Dr Robert Busch and Dr Muthiah Vadugananthan provide insights on educating their peers on the importance of decreasing renal progression.
Dhiren Patel, PharmD, CECES, BC-ADM: Dr Busch, you’ve had a front-row seat. You’re an investigator in the DAPA-CKD trial. You saw what happened there. You saw the final label. One of the things that was intriguing in looking at that was the indication. Unlike prior ones, it wasn’t based on a certain cutoff. You have anyone that’s at risk of progression. To me, that’s pretty much anyone, right? All of us are at risk of progression, so to speak. Help me understand how you’re understanding that indication and how you’re talking to your peers about that. Depending on what continuum you sit, you might not be seeing those patients until they’re more severe. The way it’s written, this therapy can be very valuable even for patients who are on the mild to moderate side. What was your reaction to it, and how are you disseminating this information to your peers and colleagues?
Robert Busch, MD: It’s a very generous label because with canagliflozin in CREDENCE, it was the study criteria, urine microalbumin over 300 mg/dL. Even though in this study, you had to have 200 mg/dL. The FDA was so impressed with the data and the 39% lowering of the composite end point for renal protection that they don’t have proteinuria in the label. As you mentioned, it’s who’s at risk for progression of kidney disease. It’s like beauty is in the eye of the beholder. If you think your patient is at risk, the GFR [glomerular filtration rate] could be higher than 60 or 70 mL/min, but they have proteinuria. Or they could have a GFR without proteinuria, but they’re at risk of getting worse. Those are the types of patients.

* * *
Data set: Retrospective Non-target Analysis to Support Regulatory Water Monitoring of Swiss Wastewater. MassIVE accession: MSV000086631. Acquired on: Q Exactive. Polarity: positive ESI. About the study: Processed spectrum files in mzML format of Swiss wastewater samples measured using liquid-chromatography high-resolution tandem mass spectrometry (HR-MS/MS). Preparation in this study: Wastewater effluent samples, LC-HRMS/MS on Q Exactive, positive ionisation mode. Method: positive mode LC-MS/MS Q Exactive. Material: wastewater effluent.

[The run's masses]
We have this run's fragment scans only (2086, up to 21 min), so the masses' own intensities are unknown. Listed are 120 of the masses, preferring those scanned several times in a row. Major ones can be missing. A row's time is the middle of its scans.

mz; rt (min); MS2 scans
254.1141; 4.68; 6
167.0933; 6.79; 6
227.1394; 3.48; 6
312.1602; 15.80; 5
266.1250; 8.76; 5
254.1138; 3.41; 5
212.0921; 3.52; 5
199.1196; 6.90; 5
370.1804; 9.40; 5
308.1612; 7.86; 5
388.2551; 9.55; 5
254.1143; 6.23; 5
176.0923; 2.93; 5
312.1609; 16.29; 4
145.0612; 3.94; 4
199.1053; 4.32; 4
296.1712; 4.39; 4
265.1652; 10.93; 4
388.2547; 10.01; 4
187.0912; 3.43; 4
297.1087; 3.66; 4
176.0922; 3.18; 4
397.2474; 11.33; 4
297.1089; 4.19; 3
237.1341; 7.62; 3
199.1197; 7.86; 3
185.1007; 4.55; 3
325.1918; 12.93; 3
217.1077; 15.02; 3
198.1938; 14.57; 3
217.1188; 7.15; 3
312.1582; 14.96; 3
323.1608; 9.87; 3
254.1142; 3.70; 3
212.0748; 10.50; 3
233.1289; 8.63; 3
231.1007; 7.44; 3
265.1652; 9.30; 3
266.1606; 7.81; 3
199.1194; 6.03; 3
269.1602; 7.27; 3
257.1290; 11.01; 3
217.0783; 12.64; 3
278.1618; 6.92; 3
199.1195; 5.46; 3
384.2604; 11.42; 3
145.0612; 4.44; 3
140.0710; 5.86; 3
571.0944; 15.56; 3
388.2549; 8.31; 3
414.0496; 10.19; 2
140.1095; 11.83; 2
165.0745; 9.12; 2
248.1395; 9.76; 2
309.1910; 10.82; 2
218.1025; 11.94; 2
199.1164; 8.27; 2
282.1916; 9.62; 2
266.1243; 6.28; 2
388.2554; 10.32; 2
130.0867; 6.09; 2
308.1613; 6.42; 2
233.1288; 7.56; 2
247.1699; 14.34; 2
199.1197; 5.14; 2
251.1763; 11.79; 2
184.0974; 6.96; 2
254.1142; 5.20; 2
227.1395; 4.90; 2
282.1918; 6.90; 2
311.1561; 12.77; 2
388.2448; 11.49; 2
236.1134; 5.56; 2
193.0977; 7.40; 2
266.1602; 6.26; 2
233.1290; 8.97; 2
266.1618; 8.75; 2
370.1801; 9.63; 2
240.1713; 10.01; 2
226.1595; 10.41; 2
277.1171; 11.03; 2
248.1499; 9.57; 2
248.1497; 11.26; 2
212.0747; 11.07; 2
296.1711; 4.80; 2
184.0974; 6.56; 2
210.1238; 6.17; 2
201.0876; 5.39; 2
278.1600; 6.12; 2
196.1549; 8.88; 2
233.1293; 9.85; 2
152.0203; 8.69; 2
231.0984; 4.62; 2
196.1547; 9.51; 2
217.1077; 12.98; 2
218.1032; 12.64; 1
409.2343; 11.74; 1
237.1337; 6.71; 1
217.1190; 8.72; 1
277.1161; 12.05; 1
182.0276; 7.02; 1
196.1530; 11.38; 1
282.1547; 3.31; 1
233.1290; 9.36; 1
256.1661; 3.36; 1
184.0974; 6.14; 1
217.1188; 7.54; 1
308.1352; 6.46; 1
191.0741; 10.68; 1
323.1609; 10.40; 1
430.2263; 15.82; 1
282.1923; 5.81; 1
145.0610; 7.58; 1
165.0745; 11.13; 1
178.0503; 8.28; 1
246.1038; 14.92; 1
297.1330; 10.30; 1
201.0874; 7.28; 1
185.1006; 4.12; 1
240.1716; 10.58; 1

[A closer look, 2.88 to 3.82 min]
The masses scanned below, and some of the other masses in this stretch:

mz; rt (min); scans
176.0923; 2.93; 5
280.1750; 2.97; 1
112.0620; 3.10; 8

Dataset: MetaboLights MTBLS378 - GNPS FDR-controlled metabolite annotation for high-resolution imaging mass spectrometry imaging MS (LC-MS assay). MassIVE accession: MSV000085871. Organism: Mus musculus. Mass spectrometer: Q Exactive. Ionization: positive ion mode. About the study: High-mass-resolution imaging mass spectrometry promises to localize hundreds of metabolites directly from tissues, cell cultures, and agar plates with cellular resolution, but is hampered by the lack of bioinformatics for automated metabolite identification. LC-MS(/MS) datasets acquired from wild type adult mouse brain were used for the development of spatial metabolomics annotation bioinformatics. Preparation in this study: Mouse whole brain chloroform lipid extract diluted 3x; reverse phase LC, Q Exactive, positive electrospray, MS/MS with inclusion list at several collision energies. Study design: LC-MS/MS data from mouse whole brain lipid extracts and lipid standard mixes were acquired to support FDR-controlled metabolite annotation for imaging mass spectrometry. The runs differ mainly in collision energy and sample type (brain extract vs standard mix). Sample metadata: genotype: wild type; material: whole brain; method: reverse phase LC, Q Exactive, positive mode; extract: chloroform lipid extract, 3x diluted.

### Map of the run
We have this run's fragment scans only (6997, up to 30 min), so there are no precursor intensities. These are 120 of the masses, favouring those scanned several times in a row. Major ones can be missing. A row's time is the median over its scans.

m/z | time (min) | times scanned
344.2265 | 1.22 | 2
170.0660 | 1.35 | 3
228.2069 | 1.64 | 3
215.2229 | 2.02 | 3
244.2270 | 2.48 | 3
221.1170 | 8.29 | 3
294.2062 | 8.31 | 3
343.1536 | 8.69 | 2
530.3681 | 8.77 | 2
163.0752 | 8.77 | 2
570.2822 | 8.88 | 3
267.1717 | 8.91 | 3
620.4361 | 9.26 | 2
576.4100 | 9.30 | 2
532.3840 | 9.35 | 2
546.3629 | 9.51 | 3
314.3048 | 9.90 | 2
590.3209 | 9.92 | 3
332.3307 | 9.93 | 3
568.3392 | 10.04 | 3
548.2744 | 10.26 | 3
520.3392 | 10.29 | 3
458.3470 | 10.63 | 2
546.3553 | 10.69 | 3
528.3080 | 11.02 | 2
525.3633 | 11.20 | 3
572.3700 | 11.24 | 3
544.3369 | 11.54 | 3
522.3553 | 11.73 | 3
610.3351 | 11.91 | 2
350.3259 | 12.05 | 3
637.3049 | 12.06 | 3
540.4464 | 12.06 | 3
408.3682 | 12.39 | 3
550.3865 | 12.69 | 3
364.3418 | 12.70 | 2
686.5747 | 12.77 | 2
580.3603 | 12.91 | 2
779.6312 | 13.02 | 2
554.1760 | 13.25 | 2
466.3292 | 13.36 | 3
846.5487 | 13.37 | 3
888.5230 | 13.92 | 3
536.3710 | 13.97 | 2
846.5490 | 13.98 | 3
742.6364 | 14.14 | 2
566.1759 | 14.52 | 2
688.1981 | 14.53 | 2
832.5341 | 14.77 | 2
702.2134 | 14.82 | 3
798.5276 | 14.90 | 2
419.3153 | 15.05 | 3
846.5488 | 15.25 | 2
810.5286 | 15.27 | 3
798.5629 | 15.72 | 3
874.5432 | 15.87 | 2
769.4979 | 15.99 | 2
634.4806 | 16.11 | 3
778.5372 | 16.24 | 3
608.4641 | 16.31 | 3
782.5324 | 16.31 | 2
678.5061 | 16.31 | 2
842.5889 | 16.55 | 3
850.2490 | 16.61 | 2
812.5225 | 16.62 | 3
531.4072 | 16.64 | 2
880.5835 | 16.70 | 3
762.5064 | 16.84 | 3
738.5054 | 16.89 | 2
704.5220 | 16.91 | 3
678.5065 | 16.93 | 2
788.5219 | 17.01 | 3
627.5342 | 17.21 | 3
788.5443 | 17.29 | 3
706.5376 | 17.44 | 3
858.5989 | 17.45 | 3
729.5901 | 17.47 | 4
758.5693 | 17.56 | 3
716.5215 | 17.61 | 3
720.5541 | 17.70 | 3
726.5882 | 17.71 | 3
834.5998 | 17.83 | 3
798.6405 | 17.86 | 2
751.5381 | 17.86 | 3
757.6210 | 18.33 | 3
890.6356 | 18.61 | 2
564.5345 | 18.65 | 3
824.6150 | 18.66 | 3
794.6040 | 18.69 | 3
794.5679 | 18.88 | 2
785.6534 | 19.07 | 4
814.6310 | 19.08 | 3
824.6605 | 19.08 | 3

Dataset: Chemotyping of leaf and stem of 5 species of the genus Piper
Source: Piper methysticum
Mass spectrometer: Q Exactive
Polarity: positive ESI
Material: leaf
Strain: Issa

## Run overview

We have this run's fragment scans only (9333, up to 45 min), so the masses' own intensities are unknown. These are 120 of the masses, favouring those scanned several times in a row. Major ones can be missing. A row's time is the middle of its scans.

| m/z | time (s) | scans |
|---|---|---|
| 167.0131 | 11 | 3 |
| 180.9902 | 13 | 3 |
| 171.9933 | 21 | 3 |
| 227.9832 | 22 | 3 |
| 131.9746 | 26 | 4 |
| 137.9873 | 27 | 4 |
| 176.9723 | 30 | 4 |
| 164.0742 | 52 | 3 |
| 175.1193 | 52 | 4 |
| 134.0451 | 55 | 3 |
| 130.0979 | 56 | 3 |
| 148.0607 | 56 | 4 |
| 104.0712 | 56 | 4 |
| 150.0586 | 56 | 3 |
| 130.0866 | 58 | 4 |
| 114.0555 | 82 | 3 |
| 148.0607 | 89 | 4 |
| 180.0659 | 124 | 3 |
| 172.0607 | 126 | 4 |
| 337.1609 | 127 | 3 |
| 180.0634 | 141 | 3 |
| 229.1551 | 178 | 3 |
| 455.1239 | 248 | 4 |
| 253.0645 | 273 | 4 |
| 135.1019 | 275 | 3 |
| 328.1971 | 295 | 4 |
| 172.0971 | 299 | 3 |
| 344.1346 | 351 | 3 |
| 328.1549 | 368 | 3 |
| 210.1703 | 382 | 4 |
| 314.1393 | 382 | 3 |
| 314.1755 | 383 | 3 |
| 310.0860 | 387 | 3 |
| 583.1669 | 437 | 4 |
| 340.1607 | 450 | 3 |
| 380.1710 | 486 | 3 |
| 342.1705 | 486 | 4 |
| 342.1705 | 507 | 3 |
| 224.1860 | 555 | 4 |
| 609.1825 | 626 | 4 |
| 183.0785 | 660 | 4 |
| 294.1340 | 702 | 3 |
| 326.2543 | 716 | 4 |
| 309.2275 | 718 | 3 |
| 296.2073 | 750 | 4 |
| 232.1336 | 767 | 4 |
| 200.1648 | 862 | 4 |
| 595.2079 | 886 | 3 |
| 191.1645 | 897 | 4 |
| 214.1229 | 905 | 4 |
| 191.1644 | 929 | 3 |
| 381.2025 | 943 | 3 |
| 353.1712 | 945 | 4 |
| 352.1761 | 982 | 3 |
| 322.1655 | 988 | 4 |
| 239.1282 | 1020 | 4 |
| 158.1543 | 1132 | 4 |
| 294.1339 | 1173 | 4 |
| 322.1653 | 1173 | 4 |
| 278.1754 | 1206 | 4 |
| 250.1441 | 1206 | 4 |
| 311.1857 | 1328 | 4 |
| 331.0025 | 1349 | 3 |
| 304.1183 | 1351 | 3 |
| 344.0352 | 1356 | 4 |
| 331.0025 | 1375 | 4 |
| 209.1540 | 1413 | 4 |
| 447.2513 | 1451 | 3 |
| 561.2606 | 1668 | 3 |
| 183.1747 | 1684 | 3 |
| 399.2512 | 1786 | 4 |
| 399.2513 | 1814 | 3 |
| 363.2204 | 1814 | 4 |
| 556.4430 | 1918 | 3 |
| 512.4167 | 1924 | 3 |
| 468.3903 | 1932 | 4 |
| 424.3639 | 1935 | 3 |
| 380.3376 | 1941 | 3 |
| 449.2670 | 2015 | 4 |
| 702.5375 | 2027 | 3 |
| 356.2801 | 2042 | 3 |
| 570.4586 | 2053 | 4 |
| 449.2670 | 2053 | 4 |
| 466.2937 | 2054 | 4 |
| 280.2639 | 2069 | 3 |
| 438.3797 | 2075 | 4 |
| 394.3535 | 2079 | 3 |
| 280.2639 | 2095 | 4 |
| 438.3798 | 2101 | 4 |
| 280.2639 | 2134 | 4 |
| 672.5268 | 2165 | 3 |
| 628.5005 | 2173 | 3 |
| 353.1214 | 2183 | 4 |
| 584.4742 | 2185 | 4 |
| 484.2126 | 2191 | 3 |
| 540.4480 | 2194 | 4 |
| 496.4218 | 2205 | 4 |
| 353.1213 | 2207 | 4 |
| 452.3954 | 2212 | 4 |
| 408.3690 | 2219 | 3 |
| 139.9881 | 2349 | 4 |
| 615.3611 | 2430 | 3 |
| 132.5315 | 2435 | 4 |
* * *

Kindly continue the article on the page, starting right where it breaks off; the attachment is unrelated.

It’s a very generous label. You don’t just have to have diabetes. Even in a hypertensive patient who has some urine microalbumin present, whose GFR is in the 50s mL/min, that’s a patient who’s also at high risk to progress toward dialysis. That’s someone for whom you’d also want to slow down things, with not only a RAS blocker but going beyond that with dapagliflozin.
Dhiren Patel, PharmD, CECES, BC-ADM: Sure.
Muthiah Vaduganathan, MD, MPH: I agree 100%. Both CREDENCE and Dapa-CKD had average UACRs [urine albumin-to-creatinine ratio] of about 1000 mg/g, based on the relative cutoffs. The FDA labeling, the documents, and the discussion during the advisory committee reflected on the parallel experiences between DECLARE-TIMI58 and Dapa-CKD, where you have a continuum of low-risk patients with type 2 diabetes who are at risk for progression, and then more advanced patients with established albuminuric kidney disease. There’s no heterogeneity in treatment effects across that spectrum based on UACR. That was the rationale behind not including it in the label.
In practice, that removes a substantial barrier to use because albumin-creatinine ratios are often not measured. Sometimes there aren’t even structures in place to measure them. For instance, in a cardiology clinic, I could probably count the number of times we’ve measured UACR. It’s an extension beyond the trial, for sure, but it borrows on adjacent disease states and trials that have studied the exact same compound.
Transcript edited for clarity.